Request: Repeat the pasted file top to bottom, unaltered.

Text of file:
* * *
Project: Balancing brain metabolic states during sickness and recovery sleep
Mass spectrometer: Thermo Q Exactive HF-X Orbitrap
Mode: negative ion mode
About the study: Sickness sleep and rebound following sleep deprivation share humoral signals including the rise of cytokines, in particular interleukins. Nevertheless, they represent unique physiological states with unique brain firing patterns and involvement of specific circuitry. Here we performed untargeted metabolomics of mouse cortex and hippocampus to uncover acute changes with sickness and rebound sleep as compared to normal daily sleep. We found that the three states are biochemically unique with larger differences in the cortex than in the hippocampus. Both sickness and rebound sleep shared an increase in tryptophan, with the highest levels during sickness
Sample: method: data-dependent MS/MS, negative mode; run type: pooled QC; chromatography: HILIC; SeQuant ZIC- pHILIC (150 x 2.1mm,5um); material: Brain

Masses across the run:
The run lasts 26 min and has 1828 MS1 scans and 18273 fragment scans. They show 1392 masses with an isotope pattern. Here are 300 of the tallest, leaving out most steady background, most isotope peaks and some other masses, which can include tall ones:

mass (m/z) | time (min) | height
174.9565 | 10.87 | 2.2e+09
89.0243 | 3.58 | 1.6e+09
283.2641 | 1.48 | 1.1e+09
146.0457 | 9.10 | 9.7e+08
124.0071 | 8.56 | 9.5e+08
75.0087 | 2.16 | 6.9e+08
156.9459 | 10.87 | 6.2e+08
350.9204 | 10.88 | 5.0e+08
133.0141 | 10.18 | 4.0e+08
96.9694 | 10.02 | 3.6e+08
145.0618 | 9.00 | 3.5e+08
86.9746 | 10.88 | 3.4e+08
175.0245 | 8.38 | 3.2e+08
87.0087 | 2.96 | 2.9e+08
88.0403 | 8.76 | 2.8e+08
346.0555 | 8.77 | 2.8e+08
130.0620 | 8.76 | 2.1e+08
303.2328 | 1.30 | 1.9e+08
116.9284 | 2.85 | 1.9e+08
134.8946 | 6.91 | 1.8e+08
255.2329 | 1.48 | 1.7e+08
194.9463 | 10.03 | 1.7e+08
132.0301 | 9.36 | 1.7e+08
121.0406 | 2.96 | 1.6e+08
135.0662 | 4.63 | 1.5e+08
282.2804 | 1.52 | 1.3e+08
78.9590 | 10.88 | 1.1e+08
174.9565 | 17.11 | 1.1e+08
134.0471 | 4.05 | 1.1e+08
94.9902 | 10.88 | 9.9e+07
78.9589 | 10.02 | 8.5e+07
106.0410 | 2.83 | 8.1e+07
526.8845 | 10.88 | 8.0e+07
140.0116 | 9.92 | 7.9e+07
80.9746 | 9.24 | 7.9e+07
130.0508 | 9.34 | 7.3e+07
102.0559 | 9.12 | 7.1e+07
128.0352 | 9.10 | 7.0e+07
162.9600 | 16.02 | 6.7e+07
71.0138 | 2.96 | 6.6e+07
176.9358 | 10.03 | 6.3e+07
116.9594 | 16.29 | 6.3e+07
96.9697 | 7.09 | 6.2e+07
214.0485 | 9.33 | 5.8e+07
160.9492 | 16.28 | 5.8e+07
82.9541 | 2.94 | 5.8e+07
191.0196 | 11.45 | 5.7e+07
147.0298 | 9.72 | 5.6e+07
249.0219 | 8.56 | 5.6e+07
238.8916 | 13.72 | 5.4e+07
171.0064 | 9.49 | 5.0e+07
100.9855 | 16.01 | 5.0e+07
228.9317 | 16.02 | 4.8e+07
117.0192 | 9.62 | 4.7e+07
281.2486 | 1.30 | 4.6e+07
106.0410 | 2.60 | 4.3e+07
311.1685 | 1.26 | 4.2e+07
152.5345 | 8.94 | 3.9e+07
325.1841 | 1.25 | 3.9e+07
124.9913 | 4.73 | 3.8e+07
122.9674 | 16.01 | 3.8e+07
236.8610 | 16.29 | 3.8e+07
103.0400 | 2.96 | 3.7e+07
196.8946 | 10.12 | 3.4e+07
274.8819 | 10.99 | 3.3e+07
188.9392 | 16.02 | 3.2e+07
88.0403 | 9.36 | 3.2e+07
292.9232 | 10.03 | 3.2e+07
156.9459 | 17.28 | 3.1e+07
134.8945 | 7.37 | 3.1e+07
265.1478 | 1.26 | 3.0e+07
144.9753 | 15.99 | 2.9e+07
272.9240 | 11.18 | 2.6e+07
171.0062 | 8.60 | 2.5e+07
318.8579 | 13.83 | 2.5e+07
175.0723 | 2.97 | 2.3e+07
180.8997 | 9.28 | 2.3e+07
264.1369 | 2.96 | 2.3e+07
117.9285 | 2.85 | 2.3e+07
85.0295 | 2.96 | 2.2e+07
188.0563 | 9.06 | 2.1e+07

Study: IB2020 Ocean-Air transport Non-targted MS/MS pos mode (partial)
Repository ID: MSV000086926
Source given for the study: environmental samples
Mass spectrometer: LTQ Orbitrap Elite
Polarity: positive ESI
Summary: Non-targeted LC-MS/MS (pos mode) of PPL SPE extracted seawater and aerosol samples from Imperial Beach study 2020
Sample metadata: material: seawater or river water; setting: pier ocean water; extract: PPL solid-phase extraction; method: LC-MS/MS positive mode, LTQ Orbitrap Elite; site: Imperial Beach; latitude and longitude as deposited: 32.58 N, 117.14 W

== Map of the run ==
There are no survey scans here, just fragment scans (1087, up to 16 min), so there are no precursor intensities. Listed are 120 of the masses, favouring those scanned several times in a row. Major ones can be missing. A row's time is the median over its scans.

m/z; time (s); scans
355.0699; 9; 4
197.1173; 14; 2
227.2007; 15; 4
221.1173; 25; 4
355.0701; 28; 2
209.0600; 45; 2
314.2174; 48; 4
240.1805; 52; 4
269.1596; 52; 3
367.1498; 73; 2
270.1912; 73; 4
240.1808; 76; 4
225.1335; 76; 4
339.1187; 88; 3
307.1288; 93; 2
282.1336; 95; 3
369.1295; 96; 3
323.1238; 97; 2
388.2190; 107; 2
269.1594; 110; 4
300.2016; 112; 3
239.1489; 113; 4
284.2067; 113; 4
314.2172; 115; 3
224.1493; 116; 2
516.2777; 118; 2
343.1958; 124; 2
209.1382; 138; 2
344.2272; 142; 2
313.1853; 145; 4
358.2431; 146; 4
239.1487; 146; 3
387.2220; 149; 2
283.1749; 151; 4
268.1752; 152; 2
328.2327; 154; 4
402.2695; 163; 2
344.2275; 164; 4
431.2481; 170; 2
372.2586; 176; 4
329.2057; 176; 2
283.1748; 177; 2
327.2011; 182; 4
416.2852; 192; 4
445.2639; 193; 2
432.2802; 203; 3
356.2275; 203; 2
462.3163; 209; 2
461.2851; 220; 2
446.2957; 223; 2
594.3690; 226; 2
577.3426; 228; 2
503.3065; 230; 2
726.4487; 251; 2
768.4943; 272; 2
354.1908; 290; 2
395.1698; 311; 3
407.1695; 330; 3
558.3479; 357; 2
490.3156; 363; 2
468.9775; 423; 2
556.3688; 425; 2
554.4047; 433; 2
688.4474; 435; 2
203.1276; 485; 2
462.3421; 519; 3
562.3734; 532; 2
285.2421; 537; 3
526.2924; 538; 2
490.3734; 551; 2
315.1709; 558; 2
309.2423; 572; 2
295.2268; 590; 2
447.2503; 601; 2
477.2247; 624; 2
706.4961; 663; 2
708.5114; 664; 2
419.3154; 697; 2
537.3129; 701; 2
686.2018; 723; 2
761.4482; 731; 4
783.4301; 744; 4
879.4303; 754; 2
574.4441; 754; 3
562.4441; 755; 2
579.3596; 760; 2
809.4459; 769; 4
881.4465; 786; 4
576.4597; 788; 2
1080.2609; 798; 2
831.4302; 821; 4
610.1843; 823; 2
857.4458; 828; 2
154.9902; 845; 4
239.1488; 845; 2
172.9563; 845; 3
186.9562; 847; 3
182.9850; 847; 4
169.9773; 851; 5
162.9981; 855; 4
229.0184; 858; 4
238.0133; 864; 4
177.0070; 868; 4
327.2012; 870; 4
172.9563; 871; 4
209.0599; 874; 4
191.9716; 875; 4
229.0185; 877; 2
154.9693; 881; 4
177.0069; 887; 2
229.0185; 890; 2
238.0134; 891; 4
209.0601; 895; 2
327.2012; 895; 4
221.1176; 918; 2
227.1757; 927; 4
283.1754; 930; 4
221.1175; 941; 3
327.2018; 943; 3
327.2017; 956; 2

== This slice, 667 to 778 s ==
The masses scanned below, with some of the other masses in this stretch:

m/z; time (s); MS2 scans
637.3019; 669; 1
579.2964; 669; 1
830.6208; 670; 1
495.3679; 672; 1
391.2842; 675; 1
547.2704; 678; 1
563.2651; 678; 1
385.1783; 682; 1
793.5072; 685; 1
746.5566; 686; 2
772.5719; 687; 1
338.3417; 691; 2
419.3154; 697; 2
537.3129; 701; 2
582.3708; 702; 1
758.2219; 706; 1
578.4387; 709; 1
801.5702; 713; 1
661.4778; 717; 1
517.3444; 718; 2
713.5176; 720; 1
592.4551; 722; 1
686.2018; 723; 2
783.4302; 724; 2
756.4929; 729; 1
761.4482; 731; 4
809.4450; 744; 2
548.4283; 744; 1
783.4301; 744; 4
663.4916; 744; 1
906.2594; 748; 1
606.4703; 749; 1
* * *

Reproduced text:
Project: Balancing brain metabolic states during sickness and recovery sleep
Mass spectrometer: Thermo Q Exactive HF-X Orbitrap
Mode: negative ion mode
About the study: Sickness sleep and rebound following sleep deprivation share humoral signals including the rise of cytokines, in particular interleukins. Nevertheless, they represent unique physiological states with unique brain firing patterns and involvement of specific circuitry. Here we performed untargeted metabolomics of mouse cortex and hippocampus to uncover acute changes with sickness and rebound sleep as compared to normal daily sleep. We found that the three states are biochemically unique with larger differences in the cortex than in the hippocampus. Both sickness and rebound sleep shared an increase in tryptophan, with the highest levels during sickness
Sample: method: data-dependent MS/MS, negative mode; run type: pooled QC; chromatography: HILIC; SeQuant ZIC- pHILIC (150 x 2.1mm,5um); material: Brain

Masses across the run:
The run lasts 26 min and has 1828 MS1 scans and 18273 fragment scans. They show 1392 masses with an isotope pattern. Here are 300 of the tallest, leaving out most steady background, most isotope peaks and some other masses, which can include tall ones:

mass (m/z) | time (min) | height
174.9565 | 10.87 | 2.2e+09
89.0243 | 3.58 | 1.6e+09
283.2641 | 1.48 | 1.1e+09
146.0457 | 9.10 | 9.7e+08
124.0071 | 8.56 | 9.5e+08
75.0087 | 2.16 | 6.9e+08
156.9459 | 10.87 | 6.2e+08
350.9204 | 10.88 | 5.0e+08
133.0141 | 10.18 | 4.0e+08
96.9694 | 10.02 | 3.6e+08
145.0618 | 9.00 | 3.5e+08
86.9746 | 10.88 | 3.4e+08
175.0245 | 8.38 | 3.2e+08
87.0087 | 2.96 | 2.9e+08
88.0403 | 8.76 | 2.8e+08
346.0555 | 8.77 | 2.8e+08
130.0620 | 8.76 | 2.1e+08
303.2328 | 1.30 | 1.9e+08
116.9284 | 2.85 | 1.9e+08
134.8946 | 6.91 | 1.8e+08
255.2329 | 1.48 | 1.7e+08
194.9463 | 10.03 | 1.7e+08
132.0301 | 9.36 | 1.7e+08
121.0406 | 2.96 | 1.6e+08
135.0662 | 4.63 | 1.5e+08
282.2804 | 1.52 | 1.3e+08
78.9590 | 10.88 | 1.1e+08
174.9565 | 17.11 | 1.1e+08
134.0471 | 4.05 | 1.1e+08
94.9902 | 10.88 | 9.9e+07
78.9589 | 10.02 | 8.5e+07
106.0410 | 2.83 | 8.1e+07
526.8845 | 10.88 | 8.0e+07
140.0116 | 9.92 | 7.9e+07
80.9746 | 9.24 | 7.9e+07
130.0508 | 9.34 | 7.3e+07
102.0559 | 9.12 | 7.1e+07
128.0352 | 9.10 | 7.0e+07
162.9600 | 16.02 | 6.7e+07
71.0138 | 2.96 | 6.6e+07
176.9358 | 10.03 | 6.3e+07
116.9594 | 16.29 | 6.3e+07
96.9697 | 7.09 | 6.2e+07
214.0485 | 9.33 | 5.8e+07
160.9492 | 16.28 | 5.8e+07
82.9541 | 2.94 | 5.8e+07
191.0196 | 11.45 | 5.7e+07
147.0298 | 9.72 | 5.6e+07
249.0219 | 8.56 | 5.6e+07
238.8916 | 13.72 | 5.4e+07
171.0064 | 9.49 | 5.0e+07
100.9855 | 16.01 | 5.0e+07
228.9317 | 16.02 | 4.8e+07
117.0192 | 9.62 | 4.7e+07
281.2486 | 1.30 | 4.6e+07
106.0410 | 2.60 | 4.3e+07
311.1685 | 1.26 | 4.2e+07
152.5345 | 8.94 | 3.9e+07
325.1841 | 1.25 | 3.9e+07
124.9913 | 4.73 | 3.8e+07
122.9674 | 16.01 | 3.8e+07
236.8610 | 16.29 | 3.8e+07
103.0400 | 2.96 | 3.7e+07
196.8946 | 10.12 | 3.4e+07
274.8819 | 10.99 | 3.3e+07
188.9392 | 16.02 | 3.2e+07
88.0403 | 9.36 | 3.2e+07
292.9232 | 10.03 | 3.2e+07
156.9459 | 17.28 | 3.1e+07
134.8945 | 7.37 | 3.1e+07
265.1478 | 1.26 | 3.0e+07
144.9753 | 15.99 | 2.9e+07
272.9240 | 11.18 | 2.6e+07
171.0062 | 8.60 | 2.5e+07
318.8579 | 13.83 | 2.5e+07
175.0723 | 2.97 | 2.3e+07
180.8997 | 9.28 | 2.3e+07
264.1369 | 2.96 | 2.3e+07
117.9285 | 2.85 | 2.3e+07
85.0295 | 2.96 | 2.2e+07
188.0563 | 9.06 | 2.1e+07

Study: IB2020 Ocean-Air transport Non-targted MS/MS pos mode (partial)
Repository ID: MSV000086926
Source given for the study: environmental samples
Mass spectrometer: LTQ Orbitrap Elite
Polarity: positive ESI
Summary: Non-targeted LC-MS/MS (pos mode) of PPL SPE extracted seawater and aerosol samples from Imperial Beach study 2020
Sample metadata: material: seawater or river water; setting: pier ocean water; extract: PPL solid-phase extraction; method: LC-MS/MS positive mode, LTQ Orbitrap Elite; site: Imperial Beach; latitude and longitude as deposited: 32.58 N, 117.14 W

== Map of the run ==
There are no survey scans here, just fragment scans (1087, up to 16 min), so there are no precursor intensities. Listed are 120 of the masses, favouring those scanned several times in a row. Major ones can be missing. A row's time is the median over its scans.

m/z; time (s); scans
355.0699; 9; 4
197.1173; 14; 2
227.2007; 15; 4
221.1173; 25; 4
355.0701; 28; 2
209.0600; 45; 2
314.2174; 48; 4
240.1805; 52; 4
269.1596; 52; 3
367.1498; 73; 2
270.1912; 73; 4
240.1808; 76; 4
225.1335; 76; 4
339.1187; 88; 3
307.1288; 93; 2
282.1336; 95; 3
369.1295; 96; 3
323.1238; 97; 2
388.2190; 107; 2
269.1594; 110; 4
300.2016; 112; 3
239.1489; 113; 4
284.2067; 113; 4
314.2172; 115; 3
224.1493; 116; 2
516.2777; 118; 2
343.1958; 124; 2
209.1382; 138; 2
344.2272; 142; 2
313.1853; 145; 4
358.2431; 146; 4
239.1487; 146; 3
387.2220; 149; 2
283.1749; 151; 4
268.1752; 152; 2
328.2327; 154; 4
402.2695; 163; 2
344.2275; 164; 4
431.2481; 170; 2
372.2586; 176; 4
329.2057; 176; 2
283.1748; 177; 2
327.2011; 182; 4
416.2852; 192; 4
445.2639; 193; 2
432.2802; 203; 3
356.2275; 203; 2
462.3163; 209; 2
461.2851; 220; 2
446.2957; 223; 2
594.3690; 226; 2
577.3426; 228; 2
503.3065; 230; 2
726.4487; 251; 2
768.4943; 272; 2
354.1908; 290; 2
395.1698; 311; 3
407.1695; 330; 3
558.3479; 357; 2
490.3156; 363; 2
468.9775; 423; 2
556.3688; 425; 2
554.4047; 433; 2
688.4474; 435; 2
203.1276; 485; 2
462.3421; 519; 3
562.3734; 532; 2
285.2421; 537; 3
526.2924; 538; 2
490.3734; 551; 2
315.1709; 558; 2
309.2423; 572; 2
295.2268; 590; 2
447.2503; 601; 2
477.2247; 624; 2
706.4961; 663; 2
708.5114; 664; 2
419.3154; 697; 2
537.3129; 701; 2
686.2018; 723; 2
761.4482; 731; 4
783.4301; 744; 4
879.4303; 754; 2
574.4441; 754; 3
562.4441; 755; 2
579.3596; 760; 2
809.4459; 769; 4
881.4465; 786; 4
576.4597; 788; 2
1080.2609; 798; 2
831.4302; 821; 4
610.1843; 823; 2
857.4458; 828; 2
154.9902; 845; 4
239.1488; 845; 2
172.9563; 845; 3
186.9562; 847; 3
182.9850; 847; 4
169.9773; 851; 5
162.9981; 855; 4
229.0184; 858; 4
238.0133; 864; 4
177.0070; 868; 4
327.2012; 870; 4
172.9563; 871; 4
209.0599; 874; 4
191.9716; 875; 4
229.0185; 877; 2
154.9693; 881; 4
177.0069; 887; 2
229.0185; 890; 2
238.0134; 891; 4
209.0601; 895; 2
327.2012; 895; 4
221.1176; 918; 2
227.1757; 927; 4
283.1754; 930; 4
221.1175; 941; 3
327.2018; 943; 3
327.2017; 956; 2

== This slice, 667 to 778 s ==
The masses scanned below, with some of the other masses in this stretch:

m/z; time (s); MS2 scans
637.3019; 669; 1
579.2964; 669; 1
830.6208; 670; 1
495.3679; 672; 1
391.2842; 675; 1
547.2704; 678; 1
563.2651; 678; 1
385.1783; 682; 1
793.5072; 685; 1
746.5566; 686; 2
772.5719; 687; 1
338.3417; 691; 2
419.3154; 697; 2
537.3129; 701; 2
582.3708; 702; 1
758.2219; 706; 1
578.4387; 709; 1
801.5702; 713; 1
661.4778; 717; 1
517.3444; 718; 2
713.5176; 720; 1
592.4551; 722; 1
686.2018; 723; 2
783.4302; 724; 2
756.4929; 729; 1
761.4482; 731; 4
809.4450; 744; 2
548.4283; 744; 1
783.4301; 744; 4
663.4916; 744; 1
906.2594; 748; 1
606.4703; 749; 1